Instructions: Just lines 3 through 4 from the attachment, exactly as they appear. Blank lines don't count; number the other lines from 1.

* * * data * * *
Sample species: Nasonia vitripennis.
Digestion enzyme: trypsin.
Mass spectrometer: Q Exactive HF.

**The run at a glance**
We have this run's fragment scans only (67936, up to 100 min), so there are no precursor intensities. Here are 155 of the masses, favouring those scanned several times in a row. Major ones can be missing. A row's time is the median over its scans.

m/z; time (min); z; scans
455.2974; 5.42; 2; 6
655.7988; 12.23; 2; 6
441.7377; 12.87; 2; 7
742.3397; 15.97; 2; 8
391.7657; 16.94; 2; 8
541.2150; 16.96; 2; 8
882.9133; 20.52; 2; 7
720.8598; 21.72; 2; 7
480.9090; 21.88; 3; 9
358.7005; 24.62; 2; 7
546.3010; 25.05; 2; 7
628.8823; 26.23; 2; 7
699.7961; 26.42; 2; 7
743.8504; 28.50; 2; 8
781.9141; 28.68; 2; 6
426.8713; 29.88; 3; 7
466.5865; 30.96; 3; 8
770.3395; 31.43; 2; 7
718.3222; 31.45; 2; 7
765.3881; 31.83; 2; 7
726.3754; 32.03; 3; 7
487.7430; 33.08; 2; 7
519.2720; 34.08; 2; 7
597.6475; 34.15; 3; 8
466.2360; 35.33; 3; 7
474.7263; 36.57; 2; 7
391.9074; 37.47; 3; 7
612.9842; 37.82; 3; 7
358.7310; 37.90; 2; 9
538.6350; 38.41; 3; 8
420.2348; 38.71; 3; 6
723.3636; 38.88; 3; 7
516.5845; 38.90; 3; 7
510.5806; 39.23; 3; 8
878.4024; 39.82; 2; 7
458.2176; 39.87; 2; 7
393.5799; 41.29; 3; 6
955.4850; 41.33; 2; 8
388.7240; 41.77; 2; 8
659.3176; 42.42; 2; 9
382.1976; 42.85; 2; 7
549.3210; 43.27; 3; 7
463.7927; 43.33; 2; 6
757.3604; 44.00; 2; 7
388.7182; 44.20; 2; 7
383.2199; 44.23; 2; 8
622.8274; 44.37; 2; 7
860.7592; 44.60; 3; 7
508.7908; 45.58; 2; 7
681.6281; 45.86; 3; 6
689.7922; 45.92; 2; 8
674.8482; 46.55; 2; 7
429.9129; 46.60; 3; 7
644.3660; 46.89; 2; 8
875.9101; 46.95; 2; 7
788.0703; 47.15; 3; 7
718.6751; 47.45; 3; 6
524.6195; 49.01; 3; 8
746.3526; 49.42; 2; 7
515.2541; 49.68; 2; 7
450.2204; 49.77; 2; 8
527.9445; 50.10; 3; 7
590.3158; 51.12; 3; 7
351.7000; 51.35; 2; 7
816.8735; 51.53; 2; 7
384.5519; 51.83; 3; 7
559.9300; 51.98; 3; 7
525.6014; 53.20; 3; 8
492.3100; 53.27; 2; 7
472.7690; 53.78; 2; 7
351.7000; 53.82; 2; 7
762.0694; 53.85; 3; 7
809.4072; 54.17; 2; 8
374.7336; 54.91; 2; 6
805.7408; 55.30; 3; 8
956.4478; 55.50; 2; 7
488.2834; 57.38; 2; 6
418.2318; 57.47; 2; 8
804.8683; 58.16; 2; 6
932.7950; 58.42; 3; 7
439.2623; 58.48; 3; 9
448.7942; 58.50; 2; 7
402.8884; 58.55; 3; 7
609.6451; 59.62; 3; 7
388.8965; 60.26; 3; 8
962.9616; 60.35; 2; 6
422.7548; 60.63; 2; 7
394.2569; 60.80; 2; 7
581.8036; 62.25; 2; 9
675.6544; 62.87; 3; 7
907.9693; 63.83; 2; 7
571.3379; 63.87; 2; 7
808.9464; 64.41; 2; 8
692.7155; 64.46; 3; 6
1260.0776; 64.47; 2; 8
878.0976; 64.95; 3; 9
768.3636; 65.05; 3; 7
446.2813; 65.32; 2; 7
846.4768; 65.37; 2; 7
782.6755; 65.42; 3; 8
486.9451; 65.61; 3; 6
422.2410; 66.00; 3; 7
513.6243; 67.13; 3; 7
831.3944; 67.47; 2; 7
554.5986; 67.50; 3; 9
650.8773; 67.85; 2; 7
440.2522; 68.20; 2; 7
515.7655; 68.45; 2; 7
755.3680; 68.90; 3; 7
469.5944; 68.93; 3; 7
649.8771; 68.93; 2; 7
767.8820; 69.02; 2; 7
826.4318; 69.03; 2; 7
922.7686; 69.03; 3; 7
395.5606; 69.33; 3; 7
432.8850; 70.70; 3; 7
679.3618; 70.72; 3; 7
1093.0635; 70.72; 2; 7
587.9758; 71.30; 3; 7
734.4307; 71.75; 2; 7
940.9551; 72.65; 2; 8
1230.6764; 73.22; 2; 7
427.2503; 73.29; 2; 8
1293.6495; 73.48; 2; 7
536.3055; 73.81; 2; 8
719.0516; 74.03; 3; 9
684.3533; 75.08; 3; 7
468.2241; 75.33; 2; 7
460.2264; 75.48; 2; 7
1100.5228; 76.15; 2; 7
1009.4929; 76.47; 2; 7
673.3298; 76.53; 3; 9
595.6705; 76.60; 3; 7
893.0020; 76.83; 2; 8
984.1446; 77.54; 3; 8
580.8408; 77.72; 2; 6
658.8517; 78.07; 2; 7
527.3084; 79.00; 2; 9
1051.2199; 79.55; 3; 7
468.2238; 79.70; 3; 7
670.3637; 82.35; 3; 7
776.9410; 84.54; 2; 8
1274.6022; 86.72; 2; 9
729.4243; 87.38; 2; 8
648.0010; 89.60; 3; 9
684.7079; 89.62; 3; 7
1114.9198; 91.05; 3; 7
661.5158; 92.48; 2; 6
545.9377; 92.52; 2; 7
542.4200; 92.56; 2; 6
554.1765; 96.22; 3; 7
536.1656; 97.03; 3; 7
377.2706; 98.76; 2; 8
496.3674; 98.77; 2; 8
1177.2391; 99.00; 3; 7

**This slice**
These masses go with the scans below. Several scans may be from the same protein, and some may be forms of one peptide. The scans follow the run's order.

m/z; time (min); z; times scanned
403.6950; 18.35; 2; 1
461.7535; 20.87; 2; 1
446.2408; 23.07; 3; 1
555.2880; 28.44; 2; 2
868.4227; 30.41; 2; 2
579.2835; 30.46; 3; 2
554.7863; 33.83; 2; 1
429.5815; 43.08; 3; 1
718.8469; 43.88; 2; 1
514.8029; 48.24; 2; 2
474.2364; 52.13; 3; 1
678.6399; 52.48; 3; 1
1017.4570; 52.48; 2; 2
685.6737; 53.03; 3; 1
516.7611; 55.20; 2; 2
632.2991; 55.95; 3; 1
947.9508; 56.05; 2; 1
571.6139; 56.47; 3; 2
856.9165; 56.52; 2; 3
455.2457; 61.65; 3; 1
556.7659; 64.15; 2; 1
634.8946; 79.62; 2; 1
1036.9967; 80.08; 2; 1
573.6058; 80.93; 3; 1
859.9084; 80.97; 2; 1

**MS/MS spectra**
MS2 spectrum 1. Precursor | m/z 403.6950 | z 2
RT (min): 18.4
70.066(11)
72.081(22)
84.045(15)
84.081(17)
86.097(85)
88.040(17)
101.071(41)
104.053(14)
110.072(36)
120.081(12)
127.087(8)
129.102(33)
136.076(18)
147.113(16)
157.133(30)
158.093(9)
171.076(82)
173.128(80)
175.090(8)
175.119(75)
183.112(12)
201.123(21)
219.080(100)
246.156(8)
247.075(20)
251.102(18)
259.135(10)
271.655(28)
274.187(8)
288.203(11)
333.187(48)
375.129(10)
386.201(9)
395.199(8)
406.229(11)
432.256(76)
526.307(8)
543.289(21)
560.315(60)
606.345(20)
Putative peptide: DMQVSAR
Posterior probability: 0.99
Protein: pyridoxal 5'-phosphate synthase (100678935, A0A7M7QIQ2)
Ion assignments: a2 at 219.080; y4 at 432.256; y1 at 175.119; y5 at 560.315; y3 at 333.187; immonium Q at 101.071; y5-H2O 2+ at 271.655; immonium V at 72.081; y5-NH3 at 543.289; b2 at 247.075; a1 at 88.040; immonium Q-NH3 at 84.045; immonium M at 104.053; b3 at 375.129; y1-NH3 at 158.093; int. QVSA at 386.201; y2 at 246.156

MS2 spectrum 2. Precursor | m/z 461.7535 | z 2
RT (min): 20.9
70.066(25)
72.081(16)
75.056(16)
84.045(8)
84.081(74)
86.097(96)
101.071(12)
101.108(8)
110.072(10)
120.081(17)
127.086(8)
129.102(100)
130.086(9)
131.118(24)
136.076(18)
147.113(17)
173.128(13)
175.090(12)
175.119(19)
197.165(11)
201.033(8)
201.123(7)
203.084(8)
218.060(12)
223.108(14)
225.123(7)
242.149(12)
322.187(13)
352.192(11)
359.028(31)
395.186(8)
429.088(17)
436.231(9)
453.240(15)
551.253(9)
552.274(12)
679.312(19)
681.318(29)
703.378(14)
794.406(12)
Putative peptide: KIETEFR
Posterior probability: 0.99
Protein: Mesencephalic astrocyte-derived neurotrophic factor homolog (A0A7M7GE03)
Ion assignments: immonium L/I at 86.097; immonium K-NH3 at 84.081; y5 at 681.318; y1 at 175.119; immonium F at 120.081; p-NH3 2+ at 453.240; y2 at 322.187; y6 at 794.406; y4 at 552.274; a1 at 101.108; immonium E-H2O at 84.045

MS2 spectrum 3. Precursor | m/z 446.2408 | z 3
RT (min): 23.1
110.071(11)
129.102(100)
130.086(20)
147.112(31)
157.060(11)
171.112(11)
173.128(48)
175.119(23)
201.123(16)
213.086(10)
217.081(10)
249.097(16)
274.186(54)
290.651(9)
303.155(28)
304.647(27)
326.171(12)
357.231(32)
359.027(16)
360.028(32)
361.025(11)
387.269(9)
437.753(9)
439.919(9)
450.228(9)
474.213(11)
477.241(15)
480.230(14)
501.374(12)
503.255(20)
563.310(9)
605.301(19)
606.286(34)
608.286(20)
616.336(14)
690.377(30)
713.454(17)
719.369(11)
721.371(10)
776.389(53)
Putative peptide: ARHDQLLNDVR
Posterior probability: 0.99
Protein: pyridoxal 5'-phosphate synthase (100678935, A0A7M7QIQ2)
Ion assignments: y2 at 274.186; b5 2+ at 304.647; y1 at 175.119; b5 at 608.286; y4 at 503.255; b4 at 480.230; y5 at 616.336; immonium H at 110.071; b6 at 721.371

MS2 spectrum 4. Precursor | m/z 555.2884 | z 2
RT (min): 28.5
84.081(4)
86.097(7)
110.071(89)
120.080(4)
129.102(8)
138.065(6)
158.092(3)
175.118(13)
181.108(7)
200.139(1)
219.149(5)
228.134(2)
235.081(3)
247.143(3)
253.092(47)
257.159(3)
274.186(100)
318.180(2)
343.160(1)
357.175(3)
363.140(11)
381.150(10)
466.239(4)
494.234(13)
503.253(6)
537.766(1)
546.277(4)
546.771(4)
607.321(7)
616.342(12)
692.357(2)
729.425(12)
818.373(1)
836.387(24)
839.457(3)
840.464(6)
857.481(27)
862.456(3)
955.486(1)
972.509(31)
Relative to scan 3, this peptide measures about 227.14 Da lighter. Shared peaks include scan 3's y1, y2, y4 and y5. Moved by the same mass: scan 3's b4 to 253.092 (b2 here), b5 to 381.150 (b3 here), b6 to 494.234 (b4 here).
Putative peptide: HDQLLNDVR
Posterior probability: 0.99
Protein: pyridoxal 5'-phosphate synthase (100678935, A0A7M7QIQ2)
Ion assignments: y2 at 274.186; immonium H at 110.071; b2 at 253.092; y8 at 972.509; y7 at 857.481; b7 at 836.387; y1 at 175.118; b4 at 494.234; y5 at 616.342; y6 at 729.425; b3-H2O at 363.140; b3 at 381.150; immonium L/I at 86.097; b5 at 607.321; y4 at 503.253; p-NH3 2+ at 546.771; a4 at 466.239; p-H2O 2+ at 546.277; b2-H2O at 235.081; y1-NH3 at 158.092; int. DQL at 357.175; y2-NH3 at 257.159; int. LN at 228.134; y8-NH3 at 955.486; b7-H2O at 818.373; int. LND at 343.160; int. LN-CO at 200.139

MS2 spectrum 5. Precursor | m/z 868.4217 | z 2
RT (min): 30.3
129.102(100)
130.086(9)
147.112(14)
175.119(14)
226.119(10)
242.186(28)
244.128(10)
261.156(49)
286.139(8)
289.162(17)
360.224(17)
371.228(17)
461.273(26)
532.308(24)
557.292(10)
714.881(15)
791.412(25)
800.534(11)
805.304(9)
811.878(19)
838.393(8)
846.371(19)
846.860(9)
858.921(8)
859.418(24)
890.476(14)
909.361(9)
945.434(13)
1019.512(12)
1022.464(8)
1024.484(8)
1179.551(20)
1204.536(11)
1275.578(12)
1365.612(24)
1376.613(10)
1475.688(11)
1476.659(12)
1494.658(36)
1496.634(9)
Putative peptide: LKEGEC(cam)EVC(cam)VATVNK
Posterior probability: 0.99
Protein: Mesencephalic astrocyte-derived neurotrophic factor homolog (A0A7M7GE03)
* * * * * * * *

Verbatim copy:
Mass spectrometer: Q Exactive HF.

**The run at a glance**